2. The act of springing or mounting from the ground; as the rise of the feet in leaping.

3. Ascent; elevation, or degree of ascent; as the rise of a hill or mountain.

4. Spring; source; origin; as the rise of a stream in a mountain. All sin has its rise in the heart.

5. Any place elevated above the common level; as a rise of land.

6. Appearance above the horizon; as the rise of the sun or a star.

7. Increase; advance; as a rise in the price of wheat.

8. Advance in rank, honor, property or fame. Observe a man after his rise to office, or a family after its rise from obscurity.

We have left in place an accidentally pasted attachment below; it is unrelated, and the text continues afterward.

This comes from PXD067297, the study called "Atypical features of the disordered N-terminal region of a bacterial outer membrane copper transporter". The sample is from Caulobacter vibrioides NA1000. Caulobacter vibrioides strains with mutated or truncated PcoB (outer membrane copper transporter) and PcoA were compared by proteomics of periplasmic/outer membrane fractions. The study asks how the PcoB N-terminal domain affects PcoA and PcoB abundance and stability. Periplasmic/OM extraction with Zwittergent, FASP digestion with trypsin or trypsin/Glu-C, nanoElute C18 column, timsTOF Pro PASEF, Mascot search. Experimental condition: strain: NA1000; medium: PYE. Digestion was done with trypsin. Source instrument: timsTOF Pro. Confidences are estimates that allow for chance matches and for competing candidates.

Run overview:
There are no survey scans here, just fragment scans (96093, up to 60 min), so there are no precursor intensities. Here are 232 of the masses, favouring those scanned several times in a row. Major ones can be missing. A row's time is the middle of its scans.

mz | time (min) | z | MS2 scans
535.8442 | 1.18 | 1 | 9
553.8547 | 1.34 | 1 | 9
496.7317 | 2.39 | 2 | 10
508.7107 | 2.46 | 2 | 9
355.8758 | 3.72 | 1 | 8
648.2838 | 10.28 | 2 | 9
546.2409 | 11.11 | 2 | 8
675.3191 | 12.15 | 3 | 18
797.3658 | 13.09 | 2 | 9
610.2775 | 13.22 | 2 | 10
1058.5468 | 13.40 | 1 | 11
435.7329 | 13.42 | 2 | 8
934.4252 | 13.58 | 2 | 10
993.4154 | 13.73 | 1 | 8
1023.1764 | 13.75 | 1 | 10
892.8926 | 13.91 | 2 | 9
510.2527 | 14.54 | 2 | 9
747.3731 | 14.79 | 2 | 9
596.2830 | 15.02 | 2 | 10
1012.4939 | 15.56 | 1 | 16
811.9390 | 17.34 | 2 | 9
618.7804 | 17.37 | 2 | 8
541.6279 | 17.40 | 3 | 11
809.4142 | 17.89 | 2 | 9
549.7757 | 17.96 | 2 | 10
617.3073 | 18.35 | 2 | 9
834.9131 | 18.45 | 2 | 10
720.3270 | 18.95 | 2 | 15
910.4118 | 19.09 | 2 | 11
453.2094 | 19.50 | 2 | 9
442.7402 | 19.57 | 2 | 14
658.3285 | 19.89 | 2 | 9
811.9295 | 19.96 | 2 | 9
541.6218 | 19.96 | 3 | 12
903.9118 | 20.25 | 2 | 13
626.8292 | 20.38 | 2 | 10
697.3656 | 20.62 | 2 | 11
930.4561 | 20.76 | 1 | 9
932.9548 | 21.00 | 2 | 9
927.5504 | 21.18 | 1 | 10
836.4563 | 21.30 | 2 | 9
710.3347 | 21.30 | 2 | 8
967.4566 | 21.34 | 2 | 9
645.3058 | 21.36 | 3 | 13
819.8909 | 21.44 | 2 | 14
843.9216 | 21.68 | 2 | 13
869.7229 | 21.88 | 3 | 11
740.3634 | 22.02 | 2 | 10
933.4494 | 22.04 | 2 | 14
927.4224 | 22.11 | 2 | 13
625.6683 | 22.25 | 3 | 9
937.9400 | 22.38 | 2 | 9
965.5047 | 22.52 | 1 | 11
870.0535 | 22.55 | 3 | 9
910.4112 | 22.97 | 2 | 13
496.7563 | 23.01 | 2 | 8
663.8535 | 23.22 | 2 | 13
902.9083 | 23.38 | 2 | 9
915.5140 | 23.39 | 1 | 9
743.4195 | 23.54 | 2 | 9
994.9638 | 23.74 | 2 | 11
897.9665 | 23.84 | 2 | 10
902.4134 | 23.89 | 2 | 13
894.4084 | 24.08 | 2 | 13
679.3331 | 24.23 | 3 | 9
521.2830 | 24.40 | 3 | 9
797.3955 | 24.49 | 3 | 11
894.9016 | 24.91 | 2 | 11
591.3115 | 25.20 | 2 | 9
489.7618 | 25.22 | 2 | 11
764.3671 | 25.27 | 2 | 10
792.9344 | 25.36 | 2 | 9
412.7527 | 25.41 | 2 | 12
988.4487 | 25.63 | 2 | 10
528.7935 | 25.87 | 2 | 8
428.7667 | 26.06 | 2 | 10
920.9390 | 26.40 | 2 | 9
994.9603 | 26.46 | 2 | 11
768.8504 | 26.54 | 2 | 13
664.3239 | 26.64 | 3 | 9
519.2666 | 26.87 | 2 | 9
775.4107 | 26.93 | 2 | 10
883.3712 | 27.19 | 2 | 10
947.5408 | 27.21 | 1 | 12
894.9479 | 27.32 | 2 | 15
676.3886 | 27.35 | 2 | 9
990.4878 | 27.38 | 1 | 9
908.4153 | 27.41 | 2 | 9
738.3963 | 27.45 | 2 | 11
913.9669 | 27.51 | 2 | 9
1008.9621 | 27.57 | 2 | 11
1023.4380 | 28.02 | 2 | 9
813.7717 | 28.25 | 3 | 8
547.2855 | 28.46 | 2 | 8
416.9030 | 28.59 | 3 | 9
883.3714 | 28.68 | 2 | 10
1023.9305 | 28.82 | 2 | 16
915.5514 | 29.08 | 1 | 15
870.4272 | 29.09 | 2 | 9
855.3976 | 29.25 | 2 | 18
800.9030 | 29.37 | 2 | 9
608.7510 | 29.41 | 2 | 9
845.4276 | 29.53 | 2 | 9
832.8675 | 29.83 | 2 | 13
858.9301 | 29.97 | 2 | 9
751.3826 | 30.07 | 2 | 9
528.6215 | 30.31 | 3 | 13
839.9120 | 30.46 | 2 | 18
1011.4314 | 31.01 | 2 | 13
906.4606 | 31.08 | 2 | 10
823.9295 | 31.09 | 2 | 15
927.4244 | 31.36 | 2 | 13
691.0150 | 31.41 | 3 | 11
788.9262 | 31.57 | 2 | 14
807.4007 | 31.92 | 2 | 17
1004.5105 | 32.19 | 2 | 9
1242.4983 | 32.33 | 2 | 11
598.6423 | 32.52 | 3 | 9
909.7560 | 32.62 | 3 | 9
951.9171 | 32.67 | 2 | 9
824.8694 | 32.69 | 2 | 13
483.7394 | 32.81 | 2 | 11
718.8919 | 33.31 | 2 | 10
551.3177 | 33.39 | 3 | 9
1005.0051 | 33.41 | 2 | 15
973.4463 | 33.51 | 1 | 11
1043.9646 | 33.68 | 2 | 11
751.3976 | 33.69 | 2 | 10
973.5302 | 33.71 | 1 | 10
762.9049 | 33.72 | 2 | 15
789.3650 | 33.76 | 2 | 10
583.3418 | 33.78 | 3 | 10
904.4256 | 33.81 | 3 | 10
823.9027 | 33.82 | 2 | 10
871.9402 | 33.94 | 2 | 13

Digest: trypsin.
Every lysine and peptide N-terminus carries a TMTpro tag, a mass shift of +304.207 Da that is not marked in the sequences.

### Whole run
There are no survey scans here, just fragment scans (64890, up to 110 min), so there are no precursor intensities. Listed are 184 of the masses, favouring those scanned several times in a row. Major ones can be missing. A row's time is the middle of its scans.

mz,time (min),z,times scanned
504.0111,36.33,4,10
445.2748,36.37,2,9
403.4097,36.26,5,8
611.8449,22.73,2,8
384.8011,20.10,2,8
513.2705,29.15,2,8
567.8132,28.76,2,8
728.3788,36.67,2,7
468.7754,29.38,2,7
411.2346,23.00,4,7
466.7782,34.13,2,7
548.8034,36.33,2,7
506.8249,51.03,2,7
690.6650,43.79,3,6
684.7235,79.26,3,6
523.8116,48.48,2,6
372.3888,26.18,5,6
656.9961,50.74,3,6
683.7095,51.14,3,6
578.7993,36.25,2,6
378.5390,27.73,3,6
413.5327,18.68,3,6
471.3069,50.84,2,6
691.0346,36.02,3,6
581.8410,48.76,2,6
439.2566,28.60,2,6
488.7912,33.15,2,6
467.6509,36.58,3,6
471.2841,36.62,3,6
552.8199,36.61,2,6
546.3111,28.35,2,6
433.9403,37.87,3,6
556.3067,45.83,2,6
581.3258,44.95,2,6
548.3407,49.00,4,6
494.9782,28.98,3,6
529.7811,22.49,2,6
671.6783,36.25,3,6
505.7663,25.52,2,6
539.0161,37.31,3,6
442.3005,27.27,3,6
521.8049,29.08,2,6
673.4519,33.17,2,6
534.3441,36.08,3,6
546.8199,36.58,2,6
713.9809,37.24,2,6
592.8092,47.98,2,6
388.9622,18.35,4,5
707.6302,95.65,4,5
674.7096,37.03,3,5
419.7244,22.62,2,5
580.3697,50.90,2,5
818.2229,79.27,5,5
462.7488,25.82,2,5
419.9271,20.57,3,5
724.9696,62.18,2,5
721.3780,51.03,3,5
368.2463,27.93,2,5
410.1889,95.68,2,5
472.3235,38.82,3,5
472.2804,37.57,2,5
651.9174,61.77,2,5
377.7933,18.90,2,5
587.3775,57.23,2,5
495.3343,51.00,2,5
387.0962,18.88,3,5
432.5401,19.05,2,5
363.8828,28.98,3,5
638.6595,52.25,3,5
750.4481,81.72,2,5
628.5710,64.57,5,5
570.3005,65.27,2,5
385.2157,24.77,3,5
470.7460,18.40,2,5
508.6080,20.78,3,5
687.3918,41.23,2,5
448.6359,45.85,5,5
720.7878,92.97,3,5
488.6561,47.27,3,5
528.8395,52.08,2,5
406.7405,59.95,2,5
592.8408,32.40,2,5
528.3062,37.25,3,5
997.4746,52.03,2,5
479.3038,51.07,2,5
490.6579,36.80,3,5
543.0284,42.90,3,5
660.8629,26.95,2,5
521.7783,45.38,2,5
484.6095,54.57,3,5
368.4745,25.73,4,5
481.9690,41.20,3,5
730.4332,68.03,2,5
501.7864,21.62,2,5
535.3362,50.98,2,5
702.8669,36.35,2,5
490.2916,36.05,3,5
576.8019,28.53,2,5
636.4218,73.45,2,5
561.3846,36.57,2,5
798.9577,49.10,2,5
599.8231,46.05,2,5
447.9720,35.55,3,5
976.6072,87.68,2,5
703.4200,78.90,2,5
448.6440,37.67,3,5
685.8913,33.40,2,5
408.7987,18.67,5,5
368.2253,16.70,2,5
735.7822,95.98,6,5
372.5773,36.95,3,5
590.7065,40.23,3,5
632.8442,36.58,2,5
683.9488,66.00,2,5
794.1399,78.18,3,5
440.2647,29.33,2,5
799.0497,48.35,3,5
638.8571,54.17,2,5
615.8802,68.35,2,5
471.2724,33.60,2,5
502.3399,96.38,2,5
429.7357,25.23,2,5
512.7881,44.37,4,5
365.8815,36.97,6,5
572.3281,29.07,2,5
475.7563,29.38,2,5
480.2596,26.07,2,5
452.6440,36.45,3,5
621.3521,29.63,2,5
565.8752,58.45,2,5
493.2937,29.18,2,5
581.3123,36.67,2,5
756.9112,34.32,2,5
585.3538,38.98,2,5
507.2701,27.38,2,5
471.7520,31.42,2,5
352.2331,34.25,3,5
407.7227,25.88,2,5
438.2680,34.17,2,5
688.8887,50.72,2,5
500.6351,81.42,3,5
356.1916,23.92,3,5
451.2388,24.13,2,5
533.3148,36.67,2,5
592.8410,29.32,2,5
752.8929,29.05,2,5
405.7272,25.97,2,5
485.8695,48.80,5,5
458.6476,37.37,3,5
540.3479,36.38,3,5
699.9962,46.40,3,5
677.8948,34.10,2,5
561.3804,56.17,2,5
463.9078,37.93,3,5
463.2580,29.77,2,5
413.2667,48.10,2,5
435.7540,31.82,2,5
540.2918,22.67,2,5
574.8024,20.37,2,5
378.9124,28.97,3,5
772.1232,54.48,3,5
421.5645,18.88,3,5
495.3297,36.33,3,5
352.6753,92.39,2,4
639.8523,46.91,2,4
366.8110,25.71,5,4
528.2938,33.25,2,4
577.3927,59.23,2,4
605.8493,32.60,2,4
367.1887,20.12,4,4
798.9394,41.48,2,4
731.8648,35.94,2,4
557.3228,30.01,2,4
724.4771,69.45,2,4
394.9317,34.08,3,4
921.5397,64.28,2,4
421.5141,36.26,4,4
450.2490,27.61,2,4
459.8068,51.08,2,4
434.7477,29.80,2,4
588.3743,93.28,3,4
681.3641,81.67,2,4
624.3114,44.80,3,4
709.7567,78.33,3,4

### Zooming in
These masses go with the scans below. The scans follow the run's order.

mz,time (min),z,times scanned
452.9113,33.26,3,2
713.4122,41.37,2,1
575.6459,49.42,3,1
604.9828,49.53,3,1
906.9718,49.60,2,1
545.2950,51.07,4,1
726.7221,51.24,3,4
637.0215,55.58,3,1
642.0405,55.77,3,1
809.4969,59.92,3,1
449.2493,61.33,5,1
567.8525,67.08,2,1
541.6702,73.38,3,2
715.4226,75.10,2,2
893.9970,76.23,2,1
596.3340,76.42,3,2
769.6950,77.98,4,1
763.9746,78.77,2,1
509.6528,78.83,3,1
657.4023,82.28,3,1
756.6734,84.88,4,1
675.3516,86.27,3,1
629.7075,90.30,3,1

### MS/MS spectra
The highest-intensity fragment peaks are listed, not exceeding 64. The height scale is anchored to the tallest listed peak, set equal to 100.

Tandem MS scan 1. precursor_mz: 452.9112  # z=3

9. Increase of sound on the same key; a swelling of the voice.

10. Elevation or ascent of the voice in the diatonic scale; as a rise of a tone or semitone.

11. Increase; augmentation.

12. A bough or branch. [Not in use.]


RISE, n. [rise.]

  1. The act of rising, either in a literal or figurative sense; ascent; as, the rise of vapor in the air; the rise of mercury in the barometer; the rise of water in a river.
  2. The act of springing or mounting from the ground; as, the rise of the feet in leaping.
  3. Ascent; elevation, or degree of ascent; as, the rise of a hill or mountain.
  4. Spring; source; origin; as, the rise of a stream in a mountain. All sin has its rise in the heart.
  5. Any place elevated above the common level; as, a rise of land.
  6. Appearance above the horizon; as, the rise of the sun or a star.
  7. Increase; advance; as, a rise in the price of wheat.
  8. Advance in rank, honor, property or fame. Observe a man after his rise to office, or a family after its rise from obscurity.